no images, no funeral urns were found—nothing to enable us to
An arch across the gulf of years,
That we may travel back, and know
The brooding thoughts and haunting fears
And clinging faiths"
that occupied the minds and looked through the eyes wherewith they surveyed the dark wet forest and upland clearing around their rude homes of wattle and clay in those far-off times.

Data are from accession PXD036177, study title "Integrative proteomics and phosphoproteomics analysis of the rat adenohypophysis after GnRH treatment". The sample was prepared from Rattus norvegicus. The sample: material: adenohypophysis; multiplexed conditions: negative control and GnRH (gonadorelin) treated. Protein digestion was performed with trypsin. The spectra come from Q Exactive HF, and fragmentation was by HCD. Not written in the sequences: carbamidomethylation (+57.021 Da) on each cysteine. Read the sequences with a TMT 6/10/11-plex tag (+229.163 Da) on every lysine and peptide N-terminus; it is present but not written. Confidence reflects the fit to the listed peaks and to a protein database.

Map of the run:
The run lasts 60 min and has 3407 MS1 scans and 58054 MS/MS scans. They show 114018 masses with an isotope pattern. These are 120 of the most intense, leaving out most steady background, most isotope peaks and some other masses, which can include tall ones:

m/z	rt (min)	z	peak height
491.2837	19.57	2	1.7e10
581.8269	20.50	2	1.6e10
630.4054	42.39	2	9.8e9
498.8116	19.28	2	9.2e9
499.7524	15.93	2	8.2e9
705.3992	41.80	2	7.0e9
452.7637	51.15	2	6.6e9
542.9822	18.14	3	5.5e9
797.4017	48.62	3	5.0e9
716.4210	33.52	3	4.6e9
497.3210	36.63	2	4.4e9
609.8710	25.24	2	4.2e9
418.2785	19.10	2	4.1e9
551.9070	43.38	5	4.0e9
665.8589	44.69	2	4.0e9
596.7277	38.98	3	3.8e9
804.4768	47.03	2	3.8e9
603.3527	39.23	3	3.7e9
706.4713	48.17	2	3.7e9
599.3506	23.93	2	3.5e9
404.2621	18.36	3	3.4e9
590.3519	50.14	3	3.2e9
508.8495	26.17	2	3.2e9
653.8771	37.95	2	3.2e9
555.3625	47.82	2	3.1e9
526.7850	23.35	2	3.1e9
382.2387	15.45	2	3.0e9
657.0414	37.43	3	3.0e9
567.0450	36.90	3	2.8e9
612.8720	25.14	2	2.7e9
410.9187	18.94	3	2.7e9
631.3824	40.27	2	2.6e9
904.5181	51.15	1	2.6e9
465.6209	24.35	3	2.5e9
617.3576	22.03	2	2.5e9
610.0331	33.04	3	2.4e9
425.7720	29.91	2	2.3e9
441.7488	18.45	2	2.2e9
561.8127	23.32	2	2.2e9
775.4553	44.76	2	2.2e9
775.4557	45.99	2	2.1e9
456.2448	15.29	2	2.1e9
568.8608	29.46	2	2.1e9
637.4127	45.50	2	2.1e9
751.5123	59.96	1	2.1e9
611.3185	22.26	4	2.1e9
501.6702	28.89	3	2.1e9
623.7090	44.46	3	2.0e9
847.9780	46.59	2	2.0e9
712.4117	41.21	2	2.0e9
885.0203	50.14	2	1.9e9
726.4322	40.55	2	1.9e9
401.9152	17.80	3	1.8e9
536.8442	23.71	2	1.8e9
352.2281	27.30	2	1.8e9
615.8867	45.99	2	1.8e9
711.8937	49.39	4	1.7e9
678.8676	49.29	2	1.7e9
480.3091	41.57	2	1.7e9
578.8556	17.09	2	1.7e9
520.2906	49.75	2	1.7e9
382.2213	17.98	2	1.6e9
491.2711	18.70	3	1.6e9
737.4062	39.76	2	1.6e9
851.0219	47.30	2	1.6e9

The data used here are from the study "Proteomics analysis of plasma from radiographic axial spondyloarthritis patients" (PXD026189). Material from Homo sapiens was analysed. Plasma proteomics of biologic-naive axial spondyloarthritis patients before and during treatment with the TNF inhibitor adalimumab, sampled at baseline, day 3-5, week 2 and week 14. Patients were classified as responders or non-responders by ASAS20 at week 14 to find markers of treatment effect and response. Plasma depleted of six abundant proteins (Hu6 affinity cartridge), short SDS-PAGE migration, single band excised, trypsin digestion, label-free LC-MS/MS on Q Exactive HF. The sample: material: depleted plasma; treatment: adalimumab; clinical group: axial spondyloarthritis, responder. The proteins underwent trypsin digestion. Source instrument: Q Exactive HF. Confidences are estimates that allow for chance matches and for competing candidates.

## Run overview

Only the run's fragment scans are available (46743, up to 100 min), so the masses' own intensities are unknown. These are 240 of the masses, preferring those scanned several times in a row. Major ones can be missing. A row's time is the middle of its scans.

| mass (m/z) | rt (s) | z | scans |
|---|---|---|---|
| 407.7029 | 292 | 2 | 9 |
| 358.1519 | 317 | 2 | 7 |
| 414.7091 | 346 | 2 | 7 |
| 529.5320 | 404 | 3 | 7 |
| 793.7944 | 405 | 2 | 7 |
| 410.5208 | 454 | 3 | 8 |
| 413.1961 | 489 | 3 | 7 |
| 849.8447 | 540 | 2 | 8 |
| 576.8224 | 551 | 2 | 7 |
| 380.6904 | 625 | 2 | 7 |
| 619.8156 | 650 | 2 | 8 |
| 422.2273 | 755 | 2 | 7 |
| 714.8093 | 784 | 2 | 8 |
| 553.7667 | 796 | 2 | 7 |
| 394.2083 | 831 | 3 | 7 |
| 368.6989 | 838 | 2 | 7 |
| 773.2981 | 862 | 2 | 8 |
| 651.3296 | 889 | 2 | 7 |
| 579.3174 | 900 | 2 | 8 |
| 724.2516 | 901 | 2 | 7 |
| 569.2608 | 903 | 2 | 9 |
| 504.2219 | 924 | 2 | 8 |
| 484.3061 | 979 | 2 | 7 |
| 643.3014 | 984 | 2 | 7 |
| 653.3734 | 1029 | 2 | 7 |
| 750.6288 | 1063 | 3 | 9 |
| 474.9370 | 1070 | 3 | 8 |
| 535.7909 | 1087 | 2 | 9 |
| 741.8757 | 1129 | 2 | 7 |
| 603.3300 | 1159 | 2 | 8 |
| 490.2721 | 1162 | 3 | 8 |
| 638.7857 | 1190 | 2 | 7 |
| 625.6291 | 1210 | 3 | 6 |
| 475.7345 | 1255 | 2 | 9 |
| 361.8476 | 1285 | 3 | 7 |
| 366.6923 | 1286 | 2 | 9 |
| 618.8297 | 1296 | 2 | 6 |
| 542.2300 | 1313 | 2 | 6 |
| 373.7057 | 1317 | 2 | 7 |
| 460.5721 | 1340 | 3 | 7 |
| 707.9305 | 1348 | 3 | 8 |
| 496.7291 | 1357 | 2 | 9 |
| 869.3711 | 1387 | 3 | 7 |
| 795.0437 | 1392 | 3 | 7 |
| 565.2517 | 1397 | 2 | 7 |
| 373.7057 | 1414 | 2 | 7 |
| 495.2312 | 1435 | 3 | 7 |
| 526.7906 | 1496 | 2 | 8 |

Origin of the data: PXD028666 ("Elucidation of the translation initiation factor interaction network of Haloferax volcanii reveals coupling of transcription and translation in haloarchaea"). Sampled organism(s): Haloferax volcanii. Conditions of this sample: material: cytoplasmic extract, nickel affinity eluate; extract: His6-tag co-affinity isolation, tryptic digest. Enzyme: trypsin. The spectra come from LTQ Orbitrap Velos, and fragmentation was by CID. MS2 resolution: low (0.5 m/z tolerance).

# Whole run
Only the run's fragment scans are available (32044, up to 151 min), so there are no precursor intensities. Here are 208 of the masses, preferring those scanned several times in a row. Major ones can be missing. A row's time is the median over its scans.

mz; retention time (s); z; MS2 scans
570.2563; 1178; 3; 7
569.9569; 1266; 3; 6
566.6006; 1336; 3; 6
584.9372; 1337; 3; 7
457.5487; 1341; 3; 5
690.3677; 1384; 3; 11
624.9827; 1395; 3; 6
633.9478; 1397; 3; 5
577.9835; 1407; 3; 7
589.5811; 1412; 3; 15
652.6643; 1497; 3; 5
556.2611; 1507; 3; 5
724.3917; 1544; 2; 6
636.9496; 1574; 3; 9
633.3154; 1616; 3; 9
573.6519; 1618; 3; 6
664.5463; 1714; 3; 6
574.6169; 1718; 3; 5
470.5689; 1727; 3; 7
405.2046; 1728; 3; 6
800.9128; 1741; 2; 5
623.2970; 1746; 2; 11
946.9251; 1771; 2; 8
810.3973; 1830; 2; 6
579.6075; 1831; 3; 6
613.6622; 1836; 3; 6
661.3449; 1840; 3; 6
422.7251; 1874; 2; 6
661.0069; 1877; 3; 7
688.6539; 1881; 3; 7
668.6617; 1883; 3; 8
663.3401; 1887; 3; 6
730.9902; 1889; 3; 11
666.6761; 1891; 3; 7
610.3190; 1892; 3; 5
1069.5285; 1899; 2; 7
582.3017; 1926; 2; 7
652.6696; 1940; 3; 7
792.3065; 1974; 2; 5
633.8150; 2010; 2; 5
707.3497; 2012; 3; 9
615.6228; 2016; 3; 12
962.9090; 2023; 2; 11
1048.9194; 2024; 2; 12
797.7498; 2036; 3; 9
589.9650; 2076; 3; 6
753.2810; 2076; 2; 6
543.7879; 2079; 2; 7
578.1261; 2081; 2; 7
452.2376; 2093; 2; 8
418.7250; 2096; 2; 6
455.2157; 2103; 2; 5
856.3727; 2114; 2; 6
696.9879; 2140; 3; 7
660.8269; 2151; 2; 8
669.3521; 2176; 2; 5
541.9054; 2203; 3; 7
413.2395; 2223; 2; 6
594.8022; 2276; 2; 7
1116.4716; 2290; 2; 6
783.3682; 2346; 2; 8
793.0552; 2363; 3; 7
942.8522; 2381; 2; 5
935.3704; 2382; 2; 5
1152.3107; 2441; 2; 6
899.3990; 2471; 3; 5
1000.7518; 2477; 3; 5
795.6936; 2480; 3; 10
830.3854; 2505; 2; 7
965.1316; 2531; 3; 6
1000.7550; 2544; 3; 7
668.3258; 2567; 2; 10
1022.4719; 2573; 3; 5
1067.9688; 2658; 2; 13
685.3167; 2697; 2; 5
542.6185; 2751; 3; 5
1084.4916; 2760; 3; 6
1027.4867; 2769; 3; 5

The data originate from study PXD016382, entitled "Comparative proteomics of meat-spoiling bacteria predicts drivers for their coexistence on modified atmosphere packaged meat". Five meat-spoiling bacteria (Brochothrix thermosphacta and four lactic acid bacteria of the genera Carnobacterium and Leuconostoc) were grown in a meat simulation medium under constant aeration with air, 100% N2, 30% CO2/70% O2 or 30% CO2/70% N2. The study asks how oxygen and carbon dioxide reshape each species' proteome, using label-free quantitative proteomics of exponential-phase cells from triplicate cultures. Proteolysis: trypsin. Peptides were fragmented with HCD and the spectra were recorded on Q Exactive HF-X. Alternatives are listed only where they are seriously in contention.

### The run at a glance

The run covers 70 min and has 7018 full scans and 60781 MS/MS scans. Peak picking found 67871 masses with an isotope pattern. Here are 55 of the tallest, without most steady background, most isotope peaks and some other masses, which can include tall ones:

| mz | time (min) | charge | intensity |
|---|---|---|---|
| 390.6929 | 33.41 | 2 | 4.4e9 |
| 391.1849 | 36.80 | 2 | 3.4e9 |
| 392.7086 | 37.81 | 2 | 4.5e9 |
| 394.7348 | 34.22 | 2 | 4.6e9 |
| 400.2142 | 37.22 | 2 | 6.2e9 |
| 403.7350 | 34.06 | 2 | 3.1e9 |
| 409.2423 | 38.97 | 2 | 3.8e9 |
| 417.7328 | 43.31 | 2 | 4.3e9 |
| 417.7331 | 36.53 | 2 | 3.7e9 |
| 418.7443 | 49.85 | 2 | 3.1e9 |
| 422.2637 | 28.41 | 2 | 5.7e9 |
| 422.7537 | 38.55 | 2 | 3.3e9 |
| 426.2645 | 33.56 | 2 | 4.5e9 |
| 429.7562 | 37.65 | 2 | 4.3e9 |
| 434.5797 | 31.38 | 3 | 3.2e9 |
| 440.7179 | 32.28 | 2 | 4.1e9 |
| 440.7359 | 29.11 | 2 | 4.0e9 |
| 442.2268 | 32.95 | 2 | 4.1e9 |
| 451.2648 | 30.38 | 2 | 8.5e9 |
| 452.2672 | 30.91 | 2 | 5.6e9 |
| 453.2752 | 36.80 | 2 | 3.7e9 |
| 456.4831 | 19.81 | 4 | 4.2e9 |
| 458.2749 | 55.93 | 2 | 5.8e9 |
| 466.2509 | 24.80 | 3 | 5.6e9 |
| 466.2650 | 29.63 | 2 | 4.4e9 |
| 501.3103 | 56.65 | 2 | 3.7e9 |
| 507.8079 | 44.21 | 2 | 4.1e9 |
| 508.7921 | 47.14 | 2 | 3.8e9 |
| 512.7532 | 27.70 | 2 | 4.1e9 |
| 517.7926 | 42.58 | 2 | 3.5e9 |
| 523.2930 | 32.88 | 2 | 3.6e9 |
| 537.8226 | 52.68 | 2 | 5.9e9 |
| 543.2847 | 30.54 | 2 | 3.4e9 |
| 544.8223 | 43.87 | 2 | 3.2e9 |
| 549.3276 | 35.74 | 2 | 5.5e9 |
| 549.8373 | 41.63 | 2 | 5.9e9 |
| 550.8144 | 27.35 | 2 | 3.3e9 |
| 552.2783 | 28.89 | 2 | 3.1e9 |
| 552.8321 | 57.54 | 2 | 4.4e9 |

General Pitt-Rivers' new volume is marked by the same admirable characteristics as the previous ones. As before, we are impressed with his minute accuracy, his anxiety to lay before the reader all the facts, independently of any theory, so as to put him in a position to judge for himself on the questions disputed, his careful reasoning, and his wide anthropological learning. The volume is chiefly concerned with explorations of Bokerly Dyke (a rampart about four miles long, which yet throughout the greater part of its length forms the boundary between Dorsetshire and Wiltshire, and runs in a south-easterly direction), and of Wansdyke at places not very far from Silbury. Both these ramparts have been thrown up for purposes of defence against the north and north-east. The frontier defended by Wansdyke seems to have run along the valley of the Avon to a point above Bath, where the dyke crosses the river and appears to join the Roman road from Bath to Marlborough, running continuously with the latter until it reaches the valley of the Kennet. Before the road enters the valley the dyke parts company with it, and continues along the heights through Savernake Forest to the borders of Berkshire, where it turns to the south and is lost. In point of construction,, both Bokerly and Wansdyke are similar, consisting of a ditch with a small external mound and a higher rampart within. They are not of uniform height; and in